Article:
Charming Mamour is a startup, based in Ghana, that caters to the fashion and beauty needs of pregnant women. We are not officially in operation yet, but the process is underway. My idea is to provide African pregnant women with a variety of clothing options, right here in Africa. We will also have workshops and advice on motherhood.

How did you feel when you heard you were one of the selected Tony Elumelu Entrepreneurs and what was the most difficult part about applying?
I said to myself, ‘Wow! This is a great opportunity’. The Tony Elumelu Entrepreneurship Programme came at the right time I had already decided to return to Africa to start something, especially something around the welfare of pregnant women. It was a Godsend.

During the application, the most difficult part for me was wondering if my idea would measure up. I asked myself whether this was the right project to submit. Everybody thinks of agriculture, farming, education, health or sustainable development when they think of good business ideas. I wasn’t sure that my idea will stand against those.

You said you decided to return to Africa and start something new. Where were you before and what were you doing?
I was in Belgium working in the tourism sector as a travel consultant and then as a freelancer for Belgian area for a representative office based in Paris. After the birth of my daughter I had trouble finding work because of the current economic situation in Europe.

What informed your decision to move back to Africa?
I do not know how to explain, but it is was a calling. It was a state of mind where I found myself thinking ‘It is time! It is time to go to make my contribution in building Africa and to enjoy the fruit of our work there.’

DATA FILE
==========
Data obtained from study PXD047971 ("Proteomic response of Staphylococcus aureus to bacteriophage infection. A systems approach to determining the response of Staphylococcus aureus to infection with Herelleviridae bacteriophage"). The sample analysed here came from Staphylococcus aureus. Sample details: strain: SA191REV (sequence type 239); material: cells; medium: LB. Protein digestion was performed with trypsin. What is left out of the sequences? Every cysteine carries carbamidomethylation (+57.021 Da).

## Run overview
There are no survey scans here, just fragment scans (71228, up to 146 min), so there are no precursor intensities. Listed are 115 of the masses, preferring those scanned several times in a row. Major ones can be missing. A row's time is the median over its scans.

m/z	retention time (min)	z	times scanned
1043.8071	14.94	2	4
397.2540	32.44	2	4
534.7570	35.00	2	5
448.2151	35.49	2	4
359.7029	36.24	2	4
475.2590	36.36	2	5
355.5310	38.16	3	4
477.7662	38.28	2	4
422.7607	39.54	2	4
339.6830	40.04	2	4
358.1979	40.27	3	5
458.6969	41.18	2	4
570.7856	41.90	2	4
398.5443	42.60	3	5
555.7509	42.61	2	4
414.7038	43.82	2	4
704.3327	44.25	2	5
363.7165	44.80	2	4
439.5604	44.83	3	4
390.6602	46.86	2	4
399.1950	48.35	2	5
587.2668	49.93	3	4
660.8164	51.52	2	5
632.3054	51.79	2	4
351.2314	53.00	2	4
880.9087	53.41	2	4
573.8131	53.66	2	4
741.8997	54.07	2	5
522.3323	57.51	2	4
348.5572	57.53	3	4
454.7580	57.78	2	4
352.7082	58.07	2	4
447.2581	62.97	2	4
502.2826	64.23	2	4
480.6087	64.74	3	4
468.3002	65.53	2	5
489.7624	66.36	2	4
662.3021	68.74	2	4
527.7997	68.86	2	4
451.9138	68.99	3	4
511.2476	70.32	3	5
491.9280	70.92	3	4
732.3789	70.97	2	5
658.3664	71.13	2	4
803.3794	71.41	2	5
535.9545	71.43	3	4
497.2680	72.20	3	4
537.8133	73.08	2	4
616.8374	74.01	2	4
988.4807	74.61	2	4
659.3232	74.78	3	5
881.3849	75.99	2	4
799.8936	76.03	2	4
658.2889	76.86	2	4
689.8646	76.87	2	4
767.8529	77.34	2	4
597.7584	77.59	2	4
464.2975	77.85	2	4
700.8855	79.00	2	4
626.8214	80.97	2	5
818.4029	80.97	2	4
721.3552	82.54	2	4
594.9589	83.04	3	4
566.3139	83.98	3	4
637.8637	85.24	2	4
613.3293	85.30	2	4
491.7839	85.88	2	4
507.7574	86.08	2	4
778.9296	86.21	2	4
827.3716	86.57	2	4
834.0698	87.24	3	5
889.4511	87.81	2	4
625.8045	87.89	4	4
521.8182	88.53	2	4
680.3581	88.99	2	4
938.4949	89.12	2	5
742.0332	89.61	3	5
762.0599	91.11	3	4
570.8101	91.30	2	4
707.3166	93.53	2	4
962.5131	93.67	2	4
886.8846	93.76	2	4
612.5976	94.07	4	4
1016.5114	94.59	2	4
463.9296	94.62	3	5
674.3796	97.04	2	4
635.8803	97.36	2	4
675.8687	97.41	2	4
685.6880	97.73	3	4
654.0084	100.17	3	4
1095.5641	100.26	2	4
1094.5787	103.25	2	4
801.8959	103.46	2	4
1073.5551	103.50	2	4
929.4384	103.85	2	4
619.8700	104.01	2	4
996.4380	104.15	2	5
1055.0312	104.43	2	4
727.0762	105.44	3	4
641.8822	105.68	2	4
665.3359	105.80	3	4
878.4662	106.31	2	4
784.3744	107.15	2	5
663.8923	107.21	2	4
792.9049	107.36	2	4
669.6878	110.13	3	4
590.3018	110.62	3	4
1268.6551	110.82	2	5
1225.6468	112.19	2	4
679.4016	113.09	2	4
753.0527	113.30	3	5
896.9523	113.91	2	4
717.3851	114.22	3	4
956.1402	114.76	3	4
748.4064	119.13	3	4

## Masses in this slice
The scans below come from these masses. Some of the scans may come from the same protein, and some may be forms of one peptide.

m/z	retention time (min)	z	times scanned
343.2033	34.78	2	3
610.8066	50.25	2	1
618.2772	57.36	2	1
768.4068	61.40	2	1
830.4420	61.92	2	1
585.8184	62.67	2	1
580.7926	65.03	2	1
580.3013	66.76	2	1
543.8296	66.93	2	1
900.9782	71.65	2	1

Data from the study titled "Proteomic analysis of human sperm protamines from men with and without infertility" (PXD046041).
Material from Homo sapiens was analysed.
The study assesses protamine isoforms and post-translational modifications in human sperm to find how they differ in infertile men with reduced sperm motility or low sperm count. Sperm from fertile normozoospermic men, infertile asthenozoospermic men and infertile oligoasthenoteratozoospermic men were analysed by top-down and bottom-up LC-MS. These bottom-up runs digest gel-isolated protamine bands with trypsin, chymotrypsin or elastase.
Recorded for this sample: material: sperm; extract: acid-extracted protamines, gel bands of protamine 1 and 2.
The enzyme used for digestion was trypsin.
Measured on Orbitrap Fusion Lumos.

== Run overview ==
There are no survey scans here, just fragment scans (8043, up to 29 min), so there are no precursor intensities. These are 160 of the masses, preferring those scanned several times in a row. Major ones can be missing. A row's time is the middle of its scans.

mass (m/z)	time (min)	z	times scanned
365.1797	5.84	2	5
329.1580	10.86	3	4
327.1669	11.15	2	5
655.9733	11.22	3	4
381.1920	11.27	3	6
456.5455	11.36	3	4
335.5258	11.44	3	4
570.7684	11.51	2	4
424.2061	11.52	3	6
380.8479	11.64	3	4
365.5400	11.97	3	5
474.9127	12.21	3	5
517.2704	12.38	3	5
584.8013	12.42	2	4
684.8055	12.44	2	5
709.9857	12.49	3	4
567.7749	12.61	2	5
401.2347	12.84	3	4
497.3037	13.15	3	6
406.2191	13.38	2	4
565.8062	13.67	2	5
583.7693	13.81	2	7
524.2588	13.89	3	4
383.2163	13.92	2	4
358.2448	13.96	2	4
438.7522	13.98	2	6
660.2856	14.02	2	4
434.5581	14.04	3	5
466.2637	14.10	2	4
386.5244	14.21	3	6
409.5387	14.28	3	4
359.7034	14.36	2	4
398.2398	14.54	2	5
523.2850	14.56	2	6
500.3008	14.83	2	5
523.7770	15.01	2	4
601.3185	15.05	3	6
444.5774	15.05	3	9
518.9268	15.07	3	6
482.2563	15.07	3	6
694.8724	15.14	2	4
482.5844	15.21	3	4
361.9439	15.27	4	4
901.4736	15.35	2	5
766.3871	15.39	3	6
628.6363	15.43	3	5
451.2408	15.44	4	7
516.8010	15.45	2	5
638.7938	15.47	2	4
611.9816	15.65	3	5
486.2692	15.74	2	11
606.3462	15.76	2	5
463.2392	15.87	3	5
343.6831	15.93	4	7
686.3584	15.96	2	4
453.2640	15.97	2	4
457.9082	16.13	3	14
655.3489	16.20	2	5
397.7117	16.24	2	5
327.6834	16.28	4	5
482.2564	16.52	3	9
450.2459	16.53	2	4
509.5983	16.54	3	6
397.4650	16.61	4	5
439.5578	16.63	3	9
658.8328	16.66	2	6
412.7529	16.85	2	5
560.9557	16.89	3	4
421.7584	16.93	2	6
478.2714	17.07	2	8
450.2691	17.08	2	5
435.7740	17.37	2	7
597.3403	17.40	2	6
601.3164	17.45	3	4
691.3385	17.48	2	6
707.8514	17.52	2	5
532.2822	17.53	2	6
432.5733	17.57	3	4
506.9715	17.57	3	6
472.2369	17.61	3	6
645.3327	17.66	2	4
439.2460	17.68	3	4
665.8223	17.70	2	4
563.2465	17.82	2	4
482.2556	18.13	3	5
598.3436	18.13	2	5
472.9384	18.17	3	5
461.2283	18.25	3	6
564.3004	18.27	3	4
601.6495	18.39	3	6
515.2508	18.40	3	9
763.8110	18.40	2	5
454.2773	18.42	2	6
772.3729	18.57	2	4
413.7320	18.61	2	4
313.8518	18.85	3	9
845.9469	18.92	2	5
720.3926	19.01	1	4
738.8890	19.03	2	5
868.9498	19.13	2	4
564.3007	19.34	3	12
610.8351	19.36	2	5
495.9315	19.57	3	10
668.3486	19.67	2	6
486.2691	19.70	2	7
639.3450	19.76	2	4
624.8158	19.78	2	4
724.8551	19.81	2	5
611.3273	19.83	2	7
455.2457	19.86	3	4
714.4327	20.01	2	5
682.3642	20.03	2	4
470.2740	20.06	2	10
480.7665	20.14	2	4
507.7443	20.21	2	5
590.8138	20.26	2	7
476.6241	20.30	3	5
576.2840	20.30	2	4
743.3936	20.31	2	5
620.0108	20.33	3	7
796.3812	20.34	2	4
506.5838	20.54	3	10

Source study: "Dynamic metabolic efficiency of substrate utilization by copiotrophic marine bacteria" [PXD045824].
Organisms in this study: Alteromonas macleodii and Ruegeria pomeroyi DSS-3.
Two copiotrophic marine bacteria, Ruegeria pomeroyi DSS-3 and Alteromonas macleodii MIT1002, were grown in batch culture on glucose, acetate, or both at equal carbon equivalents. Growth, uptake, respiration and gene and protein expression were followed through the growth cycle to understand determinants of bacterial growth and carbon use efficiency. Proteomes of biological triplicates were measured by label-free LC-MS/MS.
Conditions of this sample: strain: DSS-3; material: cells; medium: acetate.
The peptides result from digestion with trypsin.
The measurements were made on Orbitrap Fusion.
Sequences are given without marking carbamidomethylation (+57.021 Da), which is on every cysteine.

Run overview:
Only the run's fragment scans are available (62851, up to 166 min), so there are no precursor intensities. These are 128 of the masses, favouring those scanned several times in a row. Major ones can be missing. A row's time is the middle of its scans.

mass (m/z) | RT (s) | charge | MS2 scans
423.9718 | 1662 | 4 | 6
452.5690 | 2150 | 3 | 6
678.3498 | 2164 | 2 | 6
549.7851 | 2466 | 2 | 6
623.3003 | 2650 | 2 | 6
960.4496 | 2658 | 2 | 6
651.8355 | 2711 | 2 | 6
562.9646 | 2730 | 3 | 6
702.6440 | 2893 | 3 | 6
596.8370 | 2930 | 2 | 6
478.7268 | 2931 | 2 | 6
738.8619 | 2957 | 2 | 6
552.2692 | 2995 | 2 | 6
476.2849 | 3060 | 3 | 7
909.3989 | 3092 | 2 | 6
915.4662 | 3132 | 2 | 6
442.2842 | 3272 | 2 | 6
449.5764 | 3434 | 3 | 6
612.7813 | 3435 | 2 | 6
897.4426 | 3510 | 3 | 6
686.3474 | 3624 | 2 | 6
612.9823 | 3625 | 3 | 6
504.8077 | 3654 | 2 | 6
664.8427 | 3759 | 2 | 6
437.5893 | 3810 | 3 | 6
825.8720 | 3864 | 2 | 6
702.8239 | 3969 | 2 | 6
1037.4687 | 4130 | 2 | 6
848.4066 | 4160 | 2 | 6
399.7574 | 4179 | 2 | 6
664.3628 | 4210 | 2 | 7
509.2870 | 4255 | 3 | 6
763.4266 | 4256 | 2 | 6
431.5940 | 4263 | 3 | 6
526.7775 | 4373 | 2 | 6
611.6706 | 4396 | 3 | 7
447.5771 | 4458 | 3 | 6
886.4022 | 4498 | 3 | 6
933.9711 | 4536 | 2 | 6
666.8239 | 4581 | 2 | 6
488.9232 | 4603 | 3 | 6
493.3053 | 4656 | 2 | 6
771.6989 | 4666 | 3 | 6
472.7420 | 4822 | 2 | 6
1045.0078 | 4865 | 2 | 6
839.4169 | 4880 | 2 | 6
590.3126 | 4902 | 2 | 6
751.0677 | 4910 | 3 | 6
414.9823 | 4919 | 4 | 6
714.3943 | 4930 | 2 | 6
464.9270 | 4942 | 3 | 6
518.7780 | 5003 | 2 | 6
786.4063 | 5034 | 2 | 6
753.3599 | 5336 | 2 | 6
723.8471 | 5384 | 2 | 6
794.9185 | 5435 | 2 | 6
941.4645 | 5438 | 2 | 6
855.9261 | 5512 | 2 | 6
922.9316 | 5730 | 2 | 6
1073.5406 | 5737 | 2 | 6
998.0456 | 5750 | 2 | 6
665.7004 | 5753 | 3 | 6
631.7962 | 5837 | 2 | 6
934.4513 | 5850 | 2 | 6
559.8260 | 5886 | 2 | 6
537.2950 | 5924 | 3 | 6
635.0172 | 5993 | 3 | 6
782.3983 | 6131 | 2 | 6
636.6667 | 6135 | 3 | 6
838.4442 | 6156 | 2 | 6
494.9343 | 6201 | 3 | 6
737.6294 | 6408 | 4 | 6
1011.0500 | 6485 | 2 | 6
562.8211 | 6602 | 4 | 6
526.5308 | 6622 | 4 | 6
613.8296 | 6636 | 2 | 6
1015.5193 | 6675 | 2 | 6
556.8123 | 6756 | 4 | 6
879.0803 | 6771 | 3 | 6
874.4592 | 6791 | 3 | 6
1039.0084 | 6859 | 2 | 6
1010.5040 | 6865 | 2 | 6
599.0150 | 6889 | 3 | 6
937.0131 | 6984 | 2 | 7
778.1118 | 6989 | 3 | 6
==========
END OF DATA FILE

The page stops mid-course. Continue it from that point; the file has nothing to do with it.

It helped that my relatives encouraged my idea. The final decision to move was taken after consulting the heavenly Father and I received the authorization.

What is your major business challenge and how do you intend to address it?
Like most entrepreneurs, my number one challenge was capital to start up. Luckily, by being selected and participating in the Tony Elumelu Entrepreneurship Program, I will get some capital I need to get started.

What is your vision for Charming Mamour?
In the next few months, I want to gain more entrepreneurship knowledge, access funding and have connections to eventually find me an investor or partner.

In the next three years, I want Charming Mamour to become established in two other countries in West Africa; and in ten years, I want us to become a franchise in other continents.

Any words of encouragement to entrepreneurs like yourself?
Every entrepreneur must believe their company. You must have the energy and commitment necessary to achieve your objectives, because as an entrepreneur you must work three times harder than others.

Always keep in mind that an entrepreneur must be creative, innovative, flexible and ready to adapt to changes. In all, you must confide in God and seek His direction.


*To learn more and stay up to date, follow Kossiwa on Twitter and Facebook.

cofoundHER facts
Full name: Kossiwa Vanessa Anifrani
Country: Togo
Sector: Fashion and Lifestyle
Business in one sentence: We cater to the fashion and beauty needs of pregnant African women.